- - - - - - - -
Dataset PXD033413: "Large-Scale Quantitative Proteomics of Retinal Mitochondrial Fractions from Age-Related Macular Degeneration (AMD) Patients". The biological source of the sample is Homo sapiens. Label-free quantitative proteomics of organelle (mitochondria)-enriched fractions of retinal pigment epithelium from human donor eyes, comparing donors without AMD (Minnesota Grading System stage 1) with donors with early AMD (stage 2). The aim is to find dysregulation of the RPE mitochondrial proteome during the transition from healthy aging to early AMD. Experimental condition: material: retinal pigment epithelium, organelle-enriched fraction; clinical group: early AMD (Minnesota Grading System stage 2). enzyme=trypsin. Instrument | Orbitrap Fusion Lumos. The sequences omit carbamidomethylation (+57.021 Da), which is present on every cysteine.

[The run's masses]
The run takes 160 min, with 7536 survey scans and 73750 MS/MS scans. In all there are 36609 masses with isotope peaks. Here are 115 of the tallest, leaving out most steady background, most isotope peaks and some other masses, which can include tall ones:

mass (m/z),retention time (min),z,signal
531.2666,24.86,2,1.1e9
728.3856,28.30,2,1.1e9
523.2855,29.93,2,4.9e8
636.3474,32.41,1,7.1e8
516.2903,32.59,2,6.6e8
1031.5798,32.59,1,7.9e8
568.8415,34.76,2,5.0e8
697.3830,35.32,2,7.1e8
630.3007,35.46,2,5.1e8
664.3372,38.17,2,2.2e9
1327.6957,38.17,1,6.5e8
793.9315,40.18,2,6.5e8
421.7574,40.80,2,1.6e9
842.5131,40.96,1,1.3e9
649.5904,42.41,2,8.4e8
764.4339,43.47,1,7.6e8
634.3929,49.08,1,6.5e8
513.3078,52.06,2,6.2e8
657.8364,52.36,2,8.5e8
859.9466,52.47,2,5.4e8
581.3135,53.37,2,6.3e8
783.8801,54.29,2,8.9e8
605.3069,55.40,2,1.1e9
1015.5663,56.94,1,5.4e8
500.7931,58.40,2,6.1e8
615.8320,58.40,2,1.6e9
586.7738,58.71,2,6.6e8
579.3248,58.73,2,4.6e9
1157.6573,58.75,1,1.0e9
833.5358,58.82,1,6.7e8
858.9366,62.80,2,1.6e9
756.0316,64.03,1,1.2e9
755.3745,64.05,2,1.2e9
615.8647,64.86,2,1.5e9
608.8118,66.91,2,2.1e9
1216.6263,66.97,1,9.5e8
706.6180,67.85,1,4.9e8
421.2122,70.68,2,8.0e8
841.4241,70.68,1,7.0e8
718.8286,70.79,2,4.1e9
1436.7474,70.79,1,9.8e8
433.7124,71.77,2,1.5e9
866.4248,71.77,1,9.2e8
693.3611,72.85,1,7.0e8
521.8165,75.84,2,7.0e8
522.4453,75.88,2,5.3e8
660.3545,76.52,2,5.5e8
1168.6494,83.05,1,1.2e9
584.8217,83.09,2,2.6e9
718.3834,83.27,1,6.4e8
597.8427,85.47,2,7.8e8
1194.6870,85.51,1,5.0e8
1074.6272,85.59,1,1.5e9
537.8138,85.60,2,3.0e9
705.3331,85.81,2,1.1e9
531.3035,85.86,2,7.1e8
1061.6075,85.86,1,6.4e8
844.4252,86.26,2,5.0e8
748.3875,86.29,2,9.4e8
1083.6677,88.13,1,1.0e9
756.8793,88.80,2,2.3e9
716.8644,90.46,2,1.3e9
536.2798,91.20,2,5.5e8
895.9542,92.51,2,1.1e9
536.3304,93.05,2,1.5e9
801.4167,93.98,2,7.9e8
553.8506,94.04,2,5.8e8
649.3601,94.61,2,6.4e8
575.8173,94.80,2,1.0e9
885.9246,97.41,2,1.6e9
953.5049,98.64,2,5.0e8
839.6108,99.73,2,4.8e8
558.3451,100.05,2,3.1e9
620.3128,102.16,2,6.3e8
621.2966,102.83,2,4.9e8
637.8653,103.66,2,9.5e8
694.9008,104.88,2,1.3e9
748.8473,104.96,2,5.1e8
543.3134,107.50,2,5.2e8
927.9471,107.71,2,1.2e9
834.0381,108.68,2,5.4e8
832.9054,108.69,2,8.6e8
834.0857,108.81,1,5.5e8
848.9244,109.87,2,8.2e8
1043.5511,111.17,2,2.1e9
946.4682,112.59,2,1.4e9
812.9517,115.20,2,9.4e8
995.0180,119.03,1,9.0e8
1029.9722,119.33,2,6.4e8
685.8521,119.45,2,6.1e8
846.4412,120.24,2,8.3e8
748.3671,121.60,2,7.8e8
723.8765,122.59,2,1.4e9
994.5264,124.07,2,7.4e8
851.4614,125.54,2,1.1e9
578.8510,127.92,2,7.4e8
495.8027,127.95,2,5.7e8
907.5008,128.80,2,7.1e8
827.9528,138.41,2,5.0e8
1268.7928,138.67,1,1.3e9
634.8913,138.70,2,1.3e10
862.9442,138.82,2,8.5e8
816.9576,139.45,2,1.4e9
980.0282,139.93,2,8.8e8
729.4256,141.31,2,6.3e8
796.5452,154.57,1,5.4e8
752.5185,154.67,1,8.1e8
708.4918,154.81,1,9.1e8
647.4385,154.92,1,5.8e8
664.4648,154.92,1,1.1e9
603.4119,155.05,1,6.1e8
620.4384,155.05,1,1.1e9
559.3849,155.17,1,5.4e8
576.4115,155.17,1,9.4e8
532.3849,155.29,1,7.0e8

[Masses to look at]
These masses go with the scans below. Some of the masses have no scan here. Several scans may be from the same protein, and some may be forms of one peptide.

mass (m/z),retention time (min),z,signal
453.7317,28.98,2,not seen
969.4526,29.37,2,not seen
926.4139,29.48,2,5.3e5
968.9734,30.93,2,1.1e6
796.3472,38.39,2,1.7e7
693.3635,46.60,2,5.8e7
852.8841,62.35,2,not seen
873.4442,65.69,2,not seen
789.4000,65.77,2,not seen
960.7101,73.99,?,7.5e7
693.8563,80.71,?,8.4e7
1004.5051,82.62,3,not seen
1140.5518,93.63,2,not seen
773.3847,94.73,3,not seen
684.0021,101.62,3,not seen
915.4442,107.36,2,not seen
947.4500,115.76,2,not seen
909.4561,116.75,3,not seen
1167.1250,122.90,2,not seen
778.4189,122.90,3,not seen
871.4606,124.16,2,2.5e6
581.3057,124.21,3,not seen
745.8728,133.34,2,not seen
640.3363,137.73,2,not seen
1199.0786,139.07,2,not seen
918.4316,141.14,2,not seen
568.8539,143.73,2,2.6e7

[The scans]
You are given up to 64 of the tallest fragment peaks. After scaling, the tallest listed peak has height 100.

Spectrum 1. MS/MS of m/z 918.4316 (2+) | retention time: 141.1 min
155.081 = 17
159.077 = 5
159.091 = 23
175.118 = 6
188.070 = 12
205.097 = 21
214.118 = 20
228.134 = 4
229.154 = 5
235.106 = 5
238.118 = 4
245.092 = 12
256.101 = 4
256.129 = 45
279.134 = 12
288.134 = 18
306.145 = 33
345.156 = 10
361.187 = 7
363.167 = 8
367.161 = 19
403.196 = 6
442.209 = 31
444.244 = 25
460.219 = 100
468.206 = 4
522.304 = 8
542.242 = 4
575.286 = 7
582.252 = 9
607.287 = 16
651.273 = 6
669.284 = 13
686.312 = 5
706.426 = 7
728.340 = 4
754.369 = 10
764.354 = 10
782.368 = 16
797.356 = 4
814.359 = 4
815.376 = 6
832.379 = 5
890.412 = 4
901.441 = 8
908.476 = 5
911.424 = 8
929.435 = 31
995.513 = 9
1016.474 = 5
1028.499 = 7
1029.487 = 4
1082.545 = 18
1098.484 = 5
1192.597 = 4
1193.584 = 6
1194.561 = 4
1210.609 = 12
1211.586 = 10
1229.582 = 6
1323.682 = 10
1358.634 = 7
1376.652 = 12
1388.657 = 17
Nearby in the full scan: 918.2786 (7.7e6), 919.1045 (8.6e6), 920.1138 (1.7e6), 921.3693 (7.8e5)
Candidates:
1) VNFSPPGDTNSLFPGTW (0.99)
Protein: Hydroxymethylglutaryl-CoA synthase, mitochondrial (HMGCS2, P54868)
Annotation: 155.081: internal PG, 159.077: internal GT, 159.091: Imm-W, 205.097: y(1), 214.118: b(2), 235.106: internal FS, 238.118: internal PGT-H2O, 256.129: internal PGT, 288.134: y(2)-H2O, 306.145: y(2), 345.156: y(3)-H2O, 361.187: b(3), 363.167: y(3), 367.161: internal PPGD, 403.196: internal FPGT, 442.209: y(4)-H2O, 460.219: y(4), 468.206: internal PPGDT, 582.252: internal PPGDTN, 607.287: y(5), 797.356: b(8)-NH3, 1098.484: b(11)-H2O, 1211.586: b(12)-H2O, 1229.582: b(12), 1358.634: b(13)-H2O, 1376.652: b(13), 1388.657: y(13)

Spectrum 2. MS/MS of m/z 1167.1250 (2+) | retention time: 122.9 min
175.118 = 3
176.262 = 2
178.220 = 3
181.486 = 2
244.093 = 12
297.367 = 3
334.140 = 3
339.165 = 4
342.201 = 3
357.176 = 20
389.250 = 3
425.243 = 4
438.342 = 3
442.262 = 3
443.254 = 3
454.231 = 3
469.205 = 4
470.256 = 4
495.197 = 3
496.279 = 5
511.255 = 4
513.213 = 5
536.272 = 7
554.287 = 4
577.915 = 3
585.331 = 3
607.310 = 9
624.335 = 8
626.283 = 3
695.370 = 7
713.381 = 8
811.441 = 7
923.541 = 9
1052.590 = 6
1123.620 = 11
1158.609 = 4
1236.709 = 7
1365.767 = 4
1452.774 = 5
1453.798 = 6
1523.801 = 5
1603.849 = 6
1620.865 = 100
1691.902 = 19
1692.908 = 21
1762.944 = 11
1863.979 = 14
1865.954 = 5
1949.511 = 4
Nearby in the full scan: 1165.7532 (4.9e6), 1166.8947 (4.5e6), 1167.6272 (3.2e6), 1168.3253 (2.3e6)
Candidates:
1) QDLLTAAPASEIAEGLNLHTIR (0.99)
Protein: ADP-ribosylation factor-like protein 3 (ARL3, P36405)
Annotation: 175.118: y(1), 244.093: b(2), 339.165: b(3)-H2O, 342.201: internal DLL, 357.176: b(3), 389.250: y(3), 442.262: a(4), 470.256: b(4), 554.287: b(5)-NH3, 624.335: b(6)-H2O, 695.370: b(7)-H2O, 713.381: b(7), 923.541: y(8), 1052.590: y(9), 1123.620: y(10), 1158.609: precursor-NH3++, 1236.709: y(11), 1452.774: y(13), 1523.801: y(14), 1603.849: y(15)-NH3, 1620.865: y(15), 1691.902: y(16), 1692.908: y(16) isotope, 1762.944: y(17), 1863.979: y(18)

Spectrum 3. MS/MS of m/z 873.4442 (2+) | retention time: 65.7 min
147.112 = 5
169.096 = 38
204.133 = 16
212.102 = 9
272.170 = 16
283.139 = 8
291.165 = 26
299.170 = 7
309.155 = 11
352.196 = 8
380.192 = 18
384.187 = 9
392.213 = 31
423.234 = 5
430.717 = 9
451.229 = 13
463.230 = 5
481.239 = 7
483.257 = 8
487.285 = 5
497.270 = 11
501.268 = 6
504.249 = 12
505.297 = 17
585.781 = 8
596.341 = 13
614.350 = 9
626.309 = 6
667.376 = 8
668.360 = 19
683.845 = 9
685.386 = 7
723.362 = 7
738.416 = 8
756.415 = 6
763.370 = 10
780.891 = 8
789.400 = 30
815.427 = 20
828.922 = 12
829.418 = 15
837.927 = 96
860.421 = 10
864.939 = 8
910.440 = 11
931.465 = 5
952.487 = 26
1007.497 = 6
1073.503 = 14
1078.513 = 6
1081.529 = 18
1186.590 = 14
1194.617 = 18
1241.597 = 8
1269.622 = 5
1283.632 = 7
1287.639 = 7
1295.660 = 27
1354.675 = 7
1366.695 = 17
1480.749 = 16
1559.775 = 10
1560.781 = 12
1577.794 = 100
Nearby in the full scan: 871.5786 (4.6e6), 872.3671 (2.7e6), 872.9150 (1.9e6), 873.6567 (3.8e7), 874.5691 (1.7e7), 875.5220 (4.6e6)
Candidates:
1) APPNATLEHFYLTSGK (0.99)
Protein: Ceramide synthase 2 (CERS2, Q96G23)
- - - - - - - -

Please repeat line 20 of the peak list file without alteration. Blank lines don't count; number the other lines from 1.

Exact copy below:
764.4339,43.47,1,7.6e8